• When creating a table or figure, please consider the size reduction quality. Tables and graphs may be reproduced in gray-scale if they do not appear on a color page of the print version, so consider the colors.
  • Explain scales if necessary

Figures and Illustrations

  • Photos 300 dpi or higher
  • Submit all photos as jpgs
  • Photos may appear in article in black and white or color depending on layout; all color photos will be in color in the online version
  • MJAOM has the right to refuse to print any photograph

Units of Measurement

  • Measurement of length, height, weight and volume should be reported in metric units (meter, kilogram, or liter) or their decimal multiples
  • All hematologic and clinical-chemical measurements should be reported in the metric system in terms of the International System of Units (SI)
  • Use a space between the number and the metric measurement: 9 g, 32 mm

Abbreviations and Terminology

  • Use only easily recognizable standard abbreviations found in the literature.
  • All abbreviations and acronyms are to be spelled out in full on their first appearance in the text
  • Avoid abbreviations in the title, abstract, and key words
  • Present herbs by their common, pharmaceutical and pinyin or Latin names. Acupuncture terms are to be conformed to the World Health Organization nomenclature.
  • Abbreviate standard units of measure
  • For specific products, use the non-proprietary (generic) names or descriptive terms; brand names can be included at first mention
    • Use pinyin for Romanization. Italicize pinyin words and terms but do not capitalize: jingwell, tai chi
    • Chinese terms: italicize, rather than capitalize, e.g., not Qi but qi, not Yang but yang
    • Chinese texts: pinyin name and common English translation, e.g., Su Wen (Plain Questions)
    • Acupuncture points: include pinyin name, prefixes and point number, Capitalize, do not italicize, e.g., Feng Chi GB-20, Zu San Li ST-36
    • Herb names: use italicized pinyin, followed by binomial pharmaceutical Latin in parentheses, e.g., huang qi (Radix Astragali membranaceus)
    • Herbal prescriptions: use italicized pinyin name, followed by English name used in Formulas and Strategies (Eastland Press), e.g., Wu Ling San (Five Ingredient Powder with Poria)
    • If used within AOM context, use Damp-Heat (not damp heat), Blood stasis, Wind, etc. Be careful and consistent about usage as either in a biomedical or in an AOM context.
      • Damp, Dampness
      • Heat
      • Cold
      • Wind
      • Wind-Damp
      • Damp-Heat
      • Cold-Damp
      • Phlegm
      • Heart Fire
      • Lower Burner/Middle Burner/Upper Burner
      • etc.

Acknowledgements

  • Acknowledge the role of a medical writer or resource person who did not contribute to the extent of a listed author in a very short paragraph at the end of the article
  • Obtain permission to acknowledge from all those mentioned in the Acknowledgements
  • List the source(s) of funding for the study, for each author, and for the manuscript preparation in the acknowledgements section briefly at the end of the article

References

  • Number the references consecutively in the order in which they are first mentioned in the text
  • Do not use Roman numerals; use superscripted Arabic numbers
  • List all authors when there are six or fewer; when there are seven or more, list the first six, followed by “et al.”

Examples:

Journal Reference Format: (NOTE lack of periods and commas between first and last names)

1. Ashcraft MH, Krause JA. Working memory, math performance, and math anxiety. Psychon Bull Rev. 2007;14(2):243-248.

2. Zhang HX, Shi ZX, Jia HZ, Li G, Cheng WL, Gu WL, et al. Effects of garlicin on NIH3T3 cell proliferation and collagen synthesis. Chin J Integr Tradit West Med (Chin) 2007;27:431-434.

Book Reference Format:

3. Kibertus HE, ed. Medical Management of Cardiac Arrhythmias. Edinburgh, Scotland: Churchill Livingstone; 1986:121-132.

4. Murray PR, Rosenthal KS, Kobayashi GS, Pfaller MA. Medical microbiology. 4th ed. St. Louis: Mosby; 2002. p.116

Internet Reference Format:

5. Center for Disease Control and Prevention [Internet]. Atlanta: CDC;c2013 [cited 2013 June] FastStats. Available from: http://www.cdc.gov/nchs/faststats.fertile.htm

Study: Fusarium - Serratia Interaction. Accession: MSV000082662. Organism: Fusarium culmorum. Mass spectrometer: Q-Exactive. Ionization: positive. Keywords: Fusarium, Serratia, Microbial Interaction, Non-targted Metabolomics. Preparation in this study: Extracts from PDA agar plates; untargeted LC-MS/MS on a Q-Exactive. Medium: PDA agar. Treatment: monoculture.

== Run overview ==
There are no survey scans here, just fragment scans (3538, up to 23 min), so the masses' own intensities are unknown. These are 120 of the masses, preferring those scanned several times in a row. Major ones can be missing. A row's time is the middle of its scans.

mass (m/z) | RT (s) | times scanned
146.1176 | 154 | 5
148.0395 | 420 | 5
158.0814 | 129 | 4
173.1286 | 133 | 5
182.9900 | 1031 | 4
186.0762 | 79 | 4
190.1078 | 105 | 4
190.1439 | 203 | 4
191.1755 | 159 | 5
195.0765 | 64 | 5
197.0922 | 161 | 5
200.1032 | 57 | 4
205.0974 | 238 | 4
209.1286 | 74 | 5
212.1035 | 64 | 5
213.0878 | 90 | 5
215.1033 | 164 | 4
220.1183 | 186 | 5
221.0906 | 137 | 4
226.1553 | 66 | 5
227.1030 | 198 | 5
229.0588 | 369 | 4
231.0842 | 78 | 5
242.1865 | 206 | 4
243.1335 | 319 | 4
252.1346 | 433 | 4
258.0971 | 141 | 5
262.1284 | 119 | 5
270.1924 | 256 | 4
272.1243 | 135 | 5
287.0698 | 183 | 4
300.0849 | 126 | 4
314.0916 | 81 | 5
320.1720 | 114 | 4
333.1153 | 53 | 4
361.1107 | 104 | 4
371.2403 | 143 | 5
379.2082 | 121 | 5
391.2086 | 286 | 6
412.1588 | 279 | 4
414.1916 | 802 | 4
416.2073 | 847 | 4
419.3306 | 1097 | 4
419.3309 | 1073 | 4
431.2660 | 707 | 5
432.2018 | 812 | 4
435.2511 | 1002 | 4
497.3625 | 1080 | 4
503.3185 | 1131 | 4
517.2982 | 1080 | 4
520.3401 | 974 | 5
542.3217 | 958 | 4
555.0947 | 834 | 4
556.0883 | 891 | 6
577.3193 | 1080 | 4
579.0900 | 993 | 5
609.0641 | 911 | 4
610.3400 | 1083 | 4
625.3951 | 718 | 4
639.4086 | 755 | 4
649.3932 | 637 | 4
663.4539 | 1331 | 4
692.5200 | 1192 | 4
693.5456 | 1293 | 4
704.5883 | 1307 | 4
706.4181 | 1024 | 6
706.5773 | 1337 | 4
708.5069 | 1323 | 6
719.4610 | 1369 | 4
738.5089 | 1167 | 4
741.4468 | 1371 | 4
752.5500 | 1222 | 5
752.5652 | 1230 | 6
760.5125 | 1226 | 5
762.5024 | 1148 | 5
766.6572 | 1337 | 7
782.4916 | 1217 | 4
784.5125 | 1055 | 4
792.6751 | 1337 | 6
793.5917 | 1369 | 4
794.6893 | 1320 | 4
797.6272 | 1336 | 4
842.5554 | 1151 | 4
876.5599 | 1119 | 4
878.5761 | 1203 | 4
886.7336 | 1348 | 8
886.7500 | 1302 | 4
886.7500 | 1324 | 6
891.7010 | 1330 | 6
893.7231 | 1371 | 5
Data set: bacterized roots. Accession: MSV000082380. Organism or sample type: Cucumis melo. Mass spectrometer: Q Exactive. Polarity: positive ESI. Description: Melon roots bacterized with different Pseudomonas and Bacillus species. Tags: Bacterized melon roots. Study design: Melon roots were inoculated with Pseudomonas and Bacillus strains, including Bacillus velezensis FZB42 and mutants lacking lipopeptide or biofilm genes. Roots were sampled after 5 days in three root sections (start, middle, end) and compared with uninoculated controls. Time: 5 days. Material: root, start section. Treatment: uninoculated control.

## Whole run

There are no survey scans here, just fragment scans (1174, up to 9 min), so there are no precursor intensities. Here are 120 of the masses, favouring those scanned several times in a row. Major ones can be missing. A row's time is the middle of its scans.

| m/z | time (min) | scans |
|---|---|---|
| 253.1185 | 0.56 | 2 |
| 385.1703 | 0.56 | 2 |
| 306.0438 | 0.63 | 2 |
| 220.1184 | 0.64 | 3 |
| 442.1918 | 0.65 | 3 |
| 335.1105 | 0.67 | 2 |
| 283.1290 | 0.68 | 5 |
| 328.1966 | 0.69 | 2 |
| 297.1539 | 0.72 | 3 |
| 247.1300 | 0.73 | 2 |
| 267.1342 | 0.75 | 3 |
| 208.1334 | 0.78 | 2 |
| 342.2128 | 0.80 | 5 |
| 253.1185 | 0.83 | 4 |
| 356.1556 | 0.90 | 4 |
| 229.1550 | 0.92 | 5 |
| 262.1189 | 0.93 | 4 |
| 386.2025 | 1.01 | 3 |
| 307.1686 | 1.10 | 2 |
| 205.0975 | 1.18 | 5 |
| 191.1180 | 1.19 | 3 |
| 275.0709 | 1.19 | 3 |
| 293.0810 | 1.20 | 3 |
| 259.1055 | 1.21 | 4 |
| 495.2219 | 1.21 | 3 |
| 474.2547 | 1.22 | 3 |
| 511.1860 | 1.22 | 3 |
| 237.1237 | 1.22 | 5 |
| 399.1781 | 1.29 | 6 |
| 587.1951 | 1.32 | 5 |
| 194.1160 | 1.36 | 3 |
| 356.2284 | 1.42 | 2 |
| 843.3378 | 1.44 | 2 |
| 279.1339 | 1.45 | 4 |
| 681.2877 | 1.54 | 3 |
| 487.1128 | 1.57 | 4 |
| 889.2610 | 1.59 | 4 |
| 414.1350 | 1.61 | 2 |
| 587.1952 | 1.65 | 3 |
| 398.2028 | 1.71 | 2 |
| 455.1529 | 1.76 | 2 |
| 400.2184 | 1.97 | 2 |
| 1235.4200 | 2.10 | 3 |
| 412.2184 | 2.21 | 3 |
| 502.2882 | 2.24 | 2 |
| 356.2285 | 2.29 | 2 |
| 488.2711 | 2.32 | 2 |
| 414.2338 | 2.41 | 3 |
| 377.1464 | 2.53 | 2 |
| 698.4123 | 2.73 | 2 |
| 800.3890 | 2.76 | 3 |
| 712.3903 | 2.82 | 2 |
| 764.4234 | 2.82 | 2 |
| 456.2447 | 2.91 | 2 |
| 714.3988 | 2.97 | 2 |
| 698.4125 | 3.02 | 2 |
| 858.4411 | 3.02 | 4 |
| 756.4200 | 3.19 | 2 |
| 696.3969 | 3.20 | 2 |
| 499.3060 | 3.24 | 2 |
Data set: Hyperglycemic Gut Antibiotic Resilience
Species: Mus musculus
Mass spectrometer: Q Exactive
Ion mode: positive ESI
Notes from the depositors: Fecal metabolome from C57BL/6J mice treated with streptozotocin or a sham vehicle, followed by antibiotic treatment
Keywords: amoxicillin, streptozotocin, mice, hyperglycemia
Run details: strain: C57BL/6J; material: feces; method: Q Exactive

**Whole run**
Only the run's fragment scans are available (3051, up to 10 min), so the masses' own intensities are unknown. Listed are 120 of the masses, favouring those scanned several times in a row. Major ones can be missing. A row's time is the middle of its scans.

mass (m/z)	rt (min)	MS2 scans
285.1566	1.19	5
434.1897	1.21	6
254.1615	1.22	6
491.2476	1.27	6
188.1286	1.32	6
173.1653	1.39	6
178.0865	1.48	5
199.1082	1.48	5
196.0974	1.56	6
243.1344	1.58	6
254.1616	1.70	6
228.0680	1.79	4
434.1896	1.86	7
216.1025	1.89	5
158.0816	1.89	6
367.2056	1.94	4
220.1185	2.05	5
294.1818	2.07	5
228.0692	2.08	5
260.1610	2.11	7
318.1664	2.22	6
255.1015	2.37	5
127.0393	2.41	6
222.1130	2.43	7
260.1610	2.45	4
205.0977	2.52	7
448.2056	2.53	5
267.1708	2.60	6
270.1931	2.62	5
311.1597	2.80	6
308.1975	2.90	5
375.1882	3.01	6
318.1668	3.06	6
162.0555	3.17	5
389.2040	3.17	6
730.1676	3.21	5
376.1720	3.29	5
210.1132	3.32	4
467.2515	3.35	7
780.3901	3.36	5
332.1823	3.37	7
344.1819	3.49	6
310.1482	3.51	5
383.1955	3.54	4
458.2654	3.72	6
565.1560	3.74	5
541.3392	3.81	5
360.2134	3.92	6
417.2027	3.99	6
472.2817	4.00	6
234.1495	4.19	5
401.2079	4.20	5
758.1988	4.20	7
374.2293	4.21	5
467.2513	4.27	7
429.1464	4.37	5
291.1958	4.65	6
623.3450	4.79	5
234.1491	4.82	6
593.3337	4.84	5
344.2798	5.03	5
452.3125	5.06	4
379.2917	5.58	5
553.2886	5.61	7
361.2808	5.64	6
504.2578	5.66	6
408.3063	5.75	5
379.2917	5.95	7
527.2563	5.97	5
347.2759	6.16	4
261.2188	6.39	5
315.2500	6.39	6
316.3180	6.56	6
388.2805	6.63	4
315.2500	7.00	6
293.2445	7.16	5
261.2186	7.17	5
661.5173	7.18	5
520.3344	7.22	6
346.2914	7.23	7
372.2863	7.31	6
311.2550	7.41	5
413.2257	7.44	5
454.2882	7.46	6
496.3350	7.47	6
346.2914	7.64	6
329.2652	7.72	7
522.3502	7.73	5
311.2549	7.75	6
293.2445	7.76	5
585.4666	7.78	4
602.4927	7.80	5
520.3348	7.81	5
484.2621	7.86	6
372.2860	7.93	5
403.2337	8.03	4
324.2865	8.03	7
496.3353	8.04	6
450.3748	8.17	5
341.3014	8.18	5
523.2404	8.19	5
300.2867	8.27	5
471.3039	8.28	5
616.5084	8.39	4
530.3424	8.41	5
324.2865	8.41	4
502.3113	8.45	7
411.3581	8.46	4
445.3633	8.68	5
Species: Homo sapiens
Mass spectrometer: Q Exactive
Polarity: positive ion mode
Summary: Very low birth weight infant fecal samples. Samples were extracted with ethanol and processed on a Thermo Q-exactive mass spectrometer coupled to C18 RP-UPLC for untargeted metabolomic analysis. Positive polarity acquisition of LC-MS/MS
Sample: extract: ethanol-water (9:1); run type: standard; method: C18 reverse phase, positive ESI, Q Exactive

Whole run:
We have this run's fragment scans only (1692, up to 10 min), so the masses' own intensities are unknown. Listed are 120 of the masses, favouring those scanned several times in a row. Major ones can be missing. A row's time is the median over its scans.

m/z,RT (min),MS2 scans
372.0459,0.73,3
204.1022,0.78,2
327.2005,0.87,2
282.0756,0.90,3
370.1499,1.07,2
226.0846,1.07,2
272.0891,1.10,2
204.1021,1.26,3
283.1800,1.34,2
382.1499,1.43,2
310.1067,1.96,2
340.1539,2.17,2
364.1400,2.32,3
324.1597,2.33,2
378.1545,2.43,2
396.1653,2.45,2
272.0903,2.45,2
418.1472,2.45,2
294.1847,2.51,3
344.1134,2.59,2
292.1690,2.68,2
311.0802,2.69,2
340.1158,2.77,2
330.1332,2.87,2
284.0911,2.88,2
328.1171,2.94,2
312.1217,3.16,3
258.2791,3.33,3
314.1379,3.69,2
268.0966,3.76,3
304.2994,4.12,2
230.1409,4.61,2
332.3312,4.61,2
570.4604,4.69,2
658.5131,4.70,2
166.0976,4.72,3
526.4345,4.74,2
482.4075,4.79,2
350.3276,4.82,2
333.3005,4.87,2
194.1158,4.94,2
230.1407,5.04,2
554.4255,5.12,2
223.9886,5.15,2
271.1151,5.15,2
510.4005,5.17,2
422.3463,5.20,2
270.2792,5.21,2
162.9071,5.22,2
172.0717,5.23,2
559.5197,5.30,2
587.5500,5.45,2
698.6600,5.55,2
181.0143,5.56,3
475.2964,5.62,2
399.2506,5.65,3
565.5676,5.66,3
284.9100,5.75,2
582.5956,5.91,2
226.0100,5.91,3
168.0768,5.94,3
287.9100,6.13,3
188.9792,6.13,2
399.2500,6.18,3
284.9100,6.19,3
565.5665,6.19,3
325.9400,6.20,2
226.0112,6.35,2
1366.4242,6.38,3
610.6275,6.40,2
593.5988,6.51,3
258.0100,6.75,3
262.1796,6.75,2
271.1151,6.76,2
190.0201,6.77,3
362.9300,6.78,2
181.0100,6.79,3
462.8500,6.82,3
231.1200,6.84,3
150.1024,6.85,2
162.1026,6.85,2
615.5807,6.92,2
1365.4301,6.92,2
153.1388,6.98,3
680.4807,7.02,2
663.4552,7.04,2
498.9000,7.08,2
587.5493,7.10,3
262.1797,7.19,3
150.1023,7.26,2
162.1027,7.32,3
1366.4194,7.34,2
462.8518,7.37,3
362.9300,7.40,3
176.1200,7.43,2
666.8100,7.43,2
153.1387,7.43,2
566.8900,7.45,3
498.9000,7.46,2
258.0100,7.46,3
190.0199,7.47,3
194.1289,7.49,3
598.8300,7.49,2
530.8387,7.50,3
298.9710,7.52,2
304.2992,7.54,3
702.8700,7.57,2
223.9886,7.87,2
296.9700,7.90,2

6. Society for Assisted Reproductive Technology [Internet] Birmingham (AL): SART; c1996-2013 [cited 2013 June] Available from: https://www.sartcorsonline.com/rptCSR_PublicMultYear.aspx?ClinicPKID=0

  • Avoid citing “personal communications” unless necessary; do not list these in reference section, rather, please place in parentheses in text
  • When end note references are repeated in text, repeat the reference number for that reference
  • Do not use ibid or op cit.

Author BIO(s)

  • Place bio(s) at end of reference section
  • Limit bio to 75 words or less for each author
  • Author’s email address can be included at the end of bio

Disclosure of Conflict of Interest and Financial Disclosure

Meridians: The Journal of Acupuncture and Oriental Medicine is obligated to disclose such conflicts to its readers. The author(s) should disclose any potential financial or conflict of interest at the end of the article. Conflicts include, but are not limited to, stock ownership, employment/consultancies, grants, patents, royalties.

Informed Consent, Study Ethics Approval, and Subject to Confidentiality

  • For controlled trial research of acupuncture use STRICTA (Standards for Reporting Interventions in Controlled Trials of Acupuncture)
  • Studies on human subjects require review board or ethics committee approval and proof of informed consent from subjects
  • Authors without formal ethics review, follow the Declaration of Helsinki
  • No subject identification should be in the submission, unless specific to scientific purposes
  • Masking subjects’ eyes in photographs is not sufficient to protect identity
  • Animal experimentation:
    • Authors must state that permission was obtained
    • Research must conform to current standards of ethical animal research practices
    • Humane treatment and adherence to ethical animal research practices should be documented

MJAOM Policy on Endangered Species

Meridians: The Journal of Acupuncture and Oriental Medicine supports the production of Chinese herbal products that pose no risk of any kind to any endangered plant or animal species. Use of rare or endangered plants or animals is at odds with basic principles of harmony and balance, which are central to Oriental medicine philosophy. We commend the producers and manufacturers who uphold these values, and we encourage this when purchasing herbs and other traditional medicines.

Summary: Meridians JAOM Author Guidelines

Manuscripts for research articles should be divided into the following sections:

Title page

Abstract

Key Words

Introduction (Background)

Methods

Results

Discussion

Conclusions

Acknowledgements

Bio(s)

References

-Figure legends (if any) should be submitted as separate files

-Tables and captions (if any) should be submitted as separate file

 

When writing case reports, please refer to S. Prasad Vinjamury’s “How to Write a Case Report.”
For scientific research papers, please refer to Jennifer A. M. Stone’s “Five Studies on Scientific Writing.”

Revision: 12/16